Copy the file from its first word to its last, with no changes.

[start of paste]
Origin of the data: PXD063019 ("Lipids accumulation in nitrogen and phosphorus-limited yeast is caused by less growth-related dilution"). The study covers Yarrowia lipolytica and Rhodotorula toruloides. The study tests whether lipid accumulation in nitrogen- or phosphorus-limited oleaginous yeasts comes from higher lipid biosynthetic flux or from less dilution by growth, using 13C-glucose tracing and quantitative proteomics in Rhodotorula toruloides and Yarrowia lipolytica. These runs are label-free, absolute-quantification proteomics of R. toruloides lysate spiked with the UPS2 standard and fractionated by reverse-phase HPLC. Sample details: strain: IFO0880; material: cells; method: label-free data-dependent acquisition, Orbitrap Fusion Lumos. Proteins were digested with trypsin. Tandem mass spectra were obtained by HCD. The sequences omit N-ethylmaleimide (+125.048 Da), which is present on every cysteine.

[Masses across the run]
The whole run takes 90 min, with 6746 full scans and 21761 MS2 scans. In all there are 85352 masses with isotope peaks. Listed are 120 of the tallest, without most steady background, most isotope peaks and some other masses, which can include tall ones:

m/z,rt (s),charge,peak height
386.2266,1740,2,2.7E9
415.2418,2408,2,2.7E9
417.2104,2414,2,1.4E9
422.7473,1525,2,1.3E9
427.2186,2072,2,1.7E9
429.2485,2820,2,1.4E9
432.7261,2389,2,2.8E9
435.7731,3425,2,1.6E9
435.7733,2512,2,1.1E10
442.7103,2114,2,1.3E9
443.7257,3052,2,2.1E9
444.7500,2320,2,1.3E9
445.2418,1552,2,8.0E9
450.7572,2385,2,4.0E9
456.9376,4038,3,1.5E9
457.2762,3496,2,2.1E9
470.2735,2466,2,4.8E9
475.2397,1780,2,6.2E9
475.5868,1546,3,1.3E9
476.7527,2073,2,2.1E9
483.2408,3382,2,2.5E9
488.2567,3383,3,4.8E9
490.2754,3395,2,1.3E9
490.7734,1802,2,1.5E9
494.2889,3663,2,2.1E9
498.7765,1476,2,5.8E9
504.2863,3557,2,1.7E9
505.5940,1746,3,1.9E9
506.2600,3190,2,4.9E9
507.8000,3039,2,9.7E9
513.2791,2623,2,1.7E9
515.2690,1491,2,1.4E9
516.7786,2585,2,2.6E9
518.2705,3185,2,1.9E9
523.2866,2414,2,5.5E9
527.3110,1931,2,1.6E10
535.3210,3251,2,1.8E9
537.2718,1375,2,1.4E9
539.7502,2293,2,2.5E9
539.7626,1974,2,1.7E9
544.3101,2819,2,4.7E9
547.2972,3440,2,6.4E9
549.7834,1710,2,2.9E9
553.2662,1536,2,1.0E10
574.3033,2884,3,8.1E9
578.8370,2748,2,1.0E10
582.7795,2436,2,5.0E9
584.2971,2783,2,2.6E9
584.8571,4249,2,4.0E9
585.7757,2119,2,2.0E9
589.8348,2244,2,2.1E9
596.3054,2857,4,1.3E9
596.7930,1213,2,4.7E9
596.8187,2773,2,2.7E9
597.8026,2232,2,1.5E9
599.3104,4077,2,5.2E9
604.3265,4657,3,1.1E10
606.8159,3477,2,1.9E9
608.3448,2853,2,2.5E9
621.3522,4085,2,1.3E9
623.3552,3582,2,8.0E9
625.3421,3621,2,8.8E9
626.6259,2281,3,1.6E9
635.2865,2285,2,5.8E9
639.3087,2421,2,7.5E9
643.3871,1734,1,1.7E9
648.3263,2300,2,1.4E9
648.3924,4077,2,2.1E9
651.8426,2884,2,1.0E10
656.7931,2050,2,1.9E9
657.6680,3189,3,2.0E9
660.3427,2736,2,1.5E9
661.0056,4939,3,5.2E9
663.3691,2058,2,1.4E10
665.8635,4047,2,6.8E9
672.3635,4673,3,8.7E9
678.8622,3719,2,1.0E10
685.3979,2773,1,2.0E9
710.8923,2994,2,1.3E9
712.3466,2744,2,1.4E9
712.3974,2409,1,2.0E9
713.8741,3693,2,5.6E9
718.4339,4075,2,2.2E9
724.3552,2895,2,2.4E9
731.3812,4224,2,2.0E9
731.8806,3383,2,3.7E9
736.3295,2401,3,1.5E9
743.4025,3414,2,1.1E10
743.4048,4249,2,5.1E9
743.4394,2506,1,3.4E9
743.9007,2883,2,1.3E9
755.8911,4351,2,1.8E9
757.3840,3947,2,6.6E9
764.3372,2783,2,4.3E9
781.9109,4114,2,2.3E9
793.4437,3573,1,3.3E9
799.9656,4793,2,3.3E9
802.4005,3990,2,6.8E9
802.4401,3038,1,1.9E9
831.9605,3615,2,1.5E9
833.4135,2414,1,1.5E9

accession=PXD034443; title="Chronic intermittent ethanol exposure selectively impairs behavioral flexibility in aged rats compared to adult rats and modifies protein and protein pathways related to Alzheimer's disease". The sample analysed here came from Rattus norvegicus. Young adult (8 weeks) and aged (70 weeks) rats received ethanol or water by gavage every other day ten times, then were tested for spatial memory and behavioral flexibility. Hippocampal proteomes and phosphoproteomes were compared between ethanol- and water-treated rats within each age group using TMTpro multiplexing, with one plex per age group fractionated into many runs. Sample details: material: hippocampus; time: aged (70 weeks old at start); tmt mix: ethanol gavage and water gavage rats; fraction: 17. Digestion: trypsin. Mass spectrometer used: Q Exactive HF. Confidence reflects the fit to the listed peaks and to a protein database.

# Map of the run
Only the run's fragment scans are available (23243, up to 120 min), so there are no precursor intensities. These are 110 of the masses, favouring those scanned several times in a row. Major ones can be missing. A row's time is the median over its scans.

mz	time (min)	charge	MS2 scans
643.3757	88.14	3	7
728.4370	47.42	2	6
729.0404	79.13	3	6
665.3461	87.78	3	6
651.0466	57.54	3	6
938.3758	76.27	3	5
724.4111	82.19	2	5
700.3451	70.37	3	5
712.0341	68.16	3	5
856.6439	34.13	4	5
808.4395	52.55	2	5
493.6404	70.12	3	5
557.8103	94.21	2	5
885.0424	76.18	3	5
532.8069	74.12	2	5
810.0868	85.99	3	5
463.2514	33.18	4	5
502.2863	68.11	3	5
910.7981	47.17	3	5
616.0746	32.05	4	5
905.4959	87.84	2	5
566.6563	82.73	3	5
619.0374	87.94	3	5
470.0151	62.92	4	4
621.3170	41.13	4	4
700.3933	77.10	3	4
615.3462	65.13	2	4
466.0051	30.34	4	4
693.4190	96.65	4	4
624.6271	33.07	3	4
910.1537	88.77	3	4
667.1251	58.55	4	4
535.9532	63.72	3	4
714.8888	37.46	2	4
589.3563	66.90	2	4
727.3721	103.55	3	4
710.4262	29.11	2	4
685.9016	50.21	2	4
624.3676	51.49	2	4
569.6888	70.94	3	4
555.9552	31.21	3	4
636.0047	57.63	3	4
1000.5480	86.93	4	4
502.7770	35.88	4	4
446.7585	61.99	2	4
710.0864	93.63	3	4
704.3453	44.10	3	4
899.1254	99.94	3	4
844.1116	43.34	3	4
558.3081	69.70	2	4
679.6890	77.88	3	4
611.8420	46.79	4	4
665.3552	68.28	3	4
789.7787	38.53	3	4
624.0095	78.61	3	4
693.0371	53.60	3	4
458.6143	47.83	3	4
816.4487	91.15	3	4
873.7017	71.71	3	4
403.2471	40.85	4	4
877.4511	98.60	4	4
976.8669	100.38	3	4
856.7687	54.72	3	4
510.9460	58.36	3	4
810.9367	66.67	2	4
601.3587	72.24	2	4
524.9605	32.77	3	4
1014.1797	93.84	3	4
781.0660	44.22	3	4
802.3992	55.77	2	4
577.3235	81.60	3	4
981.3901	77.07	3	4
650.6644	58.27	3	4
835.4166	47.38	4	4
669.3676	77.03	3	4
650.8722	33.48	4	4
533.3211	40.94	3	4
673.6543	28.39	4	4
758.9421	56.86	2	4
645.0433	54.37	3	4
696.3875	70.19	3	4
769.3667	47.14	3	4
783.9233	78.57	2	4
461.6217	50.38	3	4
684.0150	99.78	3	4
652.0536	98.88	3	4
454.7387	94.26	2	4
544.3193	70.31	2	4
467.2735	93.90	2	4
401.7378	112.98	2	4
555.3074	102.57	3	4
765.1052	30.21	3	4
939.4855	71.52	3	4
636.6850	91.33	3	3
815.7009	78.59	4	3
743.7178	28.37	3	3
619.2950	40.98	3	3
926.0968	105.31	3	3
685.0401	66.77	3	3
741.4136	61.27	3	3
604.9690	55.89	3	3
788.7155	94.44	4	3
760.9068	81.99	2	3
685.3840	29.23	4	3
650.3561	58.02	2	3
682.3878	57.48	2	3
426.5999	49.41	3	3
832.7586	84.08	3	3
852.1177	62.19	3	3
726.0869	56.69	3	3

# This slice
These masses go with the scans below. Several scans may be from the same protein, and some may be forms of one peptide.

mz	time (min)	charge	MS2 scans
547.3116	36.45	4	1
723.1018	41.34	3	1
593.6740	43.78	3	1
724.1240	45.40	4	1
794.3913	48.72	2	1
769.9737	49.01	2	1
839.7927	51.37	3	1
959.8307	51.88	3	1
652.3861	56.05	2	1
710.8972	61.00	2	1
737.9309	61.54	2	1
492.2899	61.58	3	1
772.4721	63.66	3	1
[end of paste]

Origin of the data: PXD063019 ("Lipids accumulation in nitrogen and phosphorus-limited yeast is caused by less growth-related dilution"). The study covers Yarrowia lipolytica and Rhodotorula toruloides. The study tests whether lipid accumulation in nitrogen- or phosphorus-limited oleaginous yeasts comes from higher lipid biosynthetic flux or from less dilution by growth, using 13C-glucose tracing and quantitative proteomics in Rhodotorula toruloides and Yarrowia lipolytica. These runs are label-free, absolute-quantification proteomics of R. toruloides lysate spiked with the UPS2 standard and fractionated by reverse-phase HPLC. Sample details: strain: IFO0880; material: cells; method: label-free data-dependent acquisition, Orbitrap Fusion Lumos. Proteins were digested with trypsin. Tandem mass spectra were obtained by HCD. The sequences omit N-ethylmaleimide (+125.048 Da), which is present on every cysteine.

[Masses across the run]
The whole run takes 90 min, with 6746 full scans and 21761 MS2 scans. In all there are 85352 masses with isotope peaks. Listed are 120 of the tallest, without most steady background, most isotope peaks and some other masses, which can include tall ones:

m/z,rt (s),charge,peak height
386.2266,1740,2,2.7E9
415.2418,2408,2,2.7E9
417.2104,2414,2,1.4E9
422.7473,1525,2,1.3E9
427.2186,2072,2,1.7E9
429.2485,2820,2,1.4E9
432.7261,2389,2,2.8E9
435.7731,3425,2,1.6E9
435.7733,2512,2,1.1E10
442.7103,2114,2,1.3E9
443.7257,3052,2,2.1E9
444.7500,2320,2,1.3E9
445.2418,1552,2,8.0E9
450.7572,2385,2,4.0E9
456.9376,4038,3,1.5E9
457.2762,3496,2,2.1E9
470.2735,2466,2,4.8E9
475.2397,1780,2,6.2E9
475.5868,1546,3,1.3E9
476.7527,2073,2,2.1E9
483.2408,3382,2,2.5E9
488.2567,3383,3,4.8E9
490.2754,3395,2,1.3E9
490.7734,1802,2,1.5E9
494.2889,3663,2,2.1E9
498.7765,1476,2,5.8E9
504.2863,3557,2,1.7E9
505.5940,1746,3,1.9E9
506.2600,3190,2,4.9E9
507.8000,3039,2,9.7E9
513.2791,2623,2,1.7E9
515.2690,1491,2,1.4E9
516.7786,2585,2,2.6E9
518.2705,3185,2,1.9E9
523.2866,2414,2,5.5E9
527.3110,1931,2,1.6E10
535.3210,3251,2,1.8E9
537.2718,1375,2,1.4E9
539.7502,2293,2,2.5E9
539.7626,1974,2,1.7E9
544.3101,2819,2,4.7E9
547.2972,3440,2,6.4E9
549.7834,1710,2,2.9E9
553.2662,1536,2,1.0E10
574.3033,2884,3,8.1E9
578.8370,2748,2,1.0E10
582.7795,2436,2,5.0E9
584.2971,2783,2,2.6E9
584.8571,4249,2,4.0E9
585.7757,2119,2,2.0E9
589.8348,2244,2,2.1E9
596.3054,2857,4,1.3E9
596.7930,1213,2,4.7E9
596.8187,2773,2,2.7E9
597.8026,2232,2,1.5E9
599.3104,4077,2,5.2E9
604.3265,4657,3,1.1E10
606.8159,3477,2,1.9E9
608.3448,2853,2,2.5E9
621.3522,4085,2,1.3E9
623.3552,3582,2,8.0E9
625.3421,3621,2,8.8E9
626.6259,2281,3,1.6E9
635.2865,2285,2,5.8E9
639.3087,2421,2,7.5E9
643.3871,1734,1,1.7E9
648.3263,2300,2,1.4E9
648.3924,4077,2,2.1E9
651.8426,2884,2,1.0E10
656.7931,2050,2,1.9E9
657.6680,3189,3,2.0E9
660.3427,2736,2,1.5E9
661.0056,4939,3,5.2E9
663.3691,2058,2,1.4E10
665.8635,4047,2,6.8E9
672.3635,4673,3,8.7E9
678.8622,3719,2,1.0E10
685.3979,2773,1,2.0E9
710.8923,2994,2,1.3E9
712.3466,2744,2,1.4E9
712.3974,2409,1,2.0E9
713.8741,3693,2,5.6E9
718.4339,4075,2,2.2E9
724.3552,2895,2,2.4E9
731.3812,4224,2,2.0E9
731.8806,3383,2,3.7E9
736.3295,2401,3,1.5E9
743.4025,3414,2,1.1E10
743.4048,4249,2,5.1E9
743.4394,2506,1,3.4E9
743.9007,2883,2,1.3E9
755.8911,4351,2,1.8E9
757.3840,3947,2,6.6E9
764.3372,2783,2,4.3E9
781.9109,4114,2,2.3E9
793.4437,3573,1,3.3E9
799.9656,4793,2,3.3E9
802.4005,3990,2,6.8E9
802.4401,3038,1,1.9E9
831.9605,3615,2,1.5E9
833.4135,2414,1,1.5E9

accession=PXD034443; title="Chronic intermittent ethanol exposure selectively impairs behavioral flexibility in aged rats compared to adult rats and modifies protein and protein pathways related to Alzheimer's disease". The sample analysed here came from Rattus norvegicus. Young adult (8 weeks) and aged (70 weeks) rats received ethanol or water by gavage every other day ten times, then were tested for spatial memory and behavioral flexibility. Hippocampal proteomes and phosphoproteomes were compared between ethanol- and water-treated rats within each age group using TMTpro multiplexing, with one plex per age group fractionated into many runs. Sample details: material: hippocampus; time: aged (70 weeks old at start); tmt mix: ethanol gavage and water gavage rats; fraction: 17. Digestion: trypsin. Mass spectrometer used: Q Exactive HF. Confidence reflects the fit to the listed peaks and to a protein database.

# Map of the run
Only the run's fragment scans are available (23243, up to 120 min), so there are no precursor intensities. These are 110 of the masses, favouring those scanned several times in a row. Major ones can be missing. A row's time is the median over its scans.

mz	time (min)	charge	MS2 scans
643.3757	88.14	3	7
728.4370	47.42	2	6
729.0404	79.13	3	6
665.3461	87.78	3	6
651.0466	57.54	3	6
938.3758	76.27	3	5
724.4111	82.19	2	5
700.3451	70.37	3	5
712.0341	68.16	3	5
856.6439	34.13	4	5
808.4395	52.55	2	5
493.6404	70.12	3	5
557.8103	94.21	2	5
885.0424	76.18	3	5
532.8069	74.12	2	5
810.0868	85.99	3	5
463.2514	33.18	4	5
502.2863	68.11	3	5
910.7981	47.17	3	5
616.0746	32.05	4	5
905.4959	87.84	2	5
566.6563	82.73	3	5
619.0374	87.94	3	5
470.0151	62.92	4	4
621.3170	41.13	4	4
700.3933	77.10	3	4
615.3462	65.13	2	4
466.0051	30.34	4	4
693.4190	96.65	4	4
624.6271	33.07	3	4
910.1537	88.77	3	4
667.1251	58.55	4	4
535.9532	63.72	3	4
714.8888	37.46	2	4
589.3563	66.90	2	4
727.3721	103.55	3	4
710.4262	29.11	2	4
685.9016	50.21	2	4
624.3676	51.49	2	4
569.6888	70.94	3	4
555.9552	31.21	3	4
636.0047	57.63	3	4
1000.5480	86.93	4	4
502.7770	35.88	4	4
446.7585	61.99	2	4
710.0864	93.63	3	4
704.3453	44.10	3	4
899.1254	99.94	3	4
844.1116	43.34	3	4
558.3081	69.70	2	4
679.6890	77.88	3	4
611.8420	46.79	4	4
665.3552	68.28	3	4
789.7787	38.53	3	4
624.0095	78.61	3	4
693.0371	53.60	3	4
458.6143	47.83	3	4
816.4487	91.15	3	4
873.7017	71.71	3	4
403.2471	40.85	4	4
877.4511	98.60	4	4
976.8669	100.38	3	4
856.7687	54.72	3	4
510.9460	58.36	3	4
810.9367	66.67	2	4
601.3587	72.24	2	4
524.9605	32.77	3	4
1014.1797	93.84	3	4
781.0660	44.22	3	4
802.3992	55.77	2	4
577.3235	81.60	3	4
981.3901	77.07	3	4
650.6644	58.27	3	4
835.4166	47.38	4	4
669.3676	77.03	3	4
650.8722	33.48	4	4
533.3211	40.94	3	4
673.6543	28.39	4	4
758.9421	56.86	2	4
645.0433	54.37	3	4
696.3875	70.19	3	4
769.3667	47.14	3	4
783.9233	78.57	2	4
461.6217	50.38	3	4
684.0150	99.78	3	4
652.0536	98.88	3	4
454.7387	94.26	2	4
544.3193	70.31	2	4
467.2735	93.90	2	4
401.7378	112.98	2	4
555.3074	102.57	3	4
765.1052	30.21	3	4
939.4855	71.52	3	4
636.6850	91.33	3	3
815.7009	78.59	4	3
743.7178	28.37	3	3
619.2950	40.98	3	3
926.0968	105.31	3	3
685.0401	66.77	3	3
741.4136	61.27	3	3
604.9690	55.89	3	3
788.7155	94.44	4	3
760.9068	81.99	2	3
685.3840	29.23	4	3
650.3561	58.02	2	3
682.3878	57.48	2	3
426.5999	49.41	3	3
832.7586	84.08	3	3
852.1177	62.19	3	3
726.0869	56.69	3	3

# This slice
These masses go with the scans below. Several scans may be from the same protein, and some may be forms of one peptide.

mz	time (min)	charge	MS2 scans
547.3116	36.45	4	1
723.1018	41.34	3	1
593.6740	43.78	3	1
724.1240	45.40	4	1
794.3913	48.72	2	1
769.9737	49.01	2	1
839.7927	51.37	3	1
959.8307	51.88	3	1
652.3861	56.05	2	1
710.8972	61.00	2	1
737.9309	61.54	2	1
492.2899	61.58	3	1
772.4721	63.66	3	1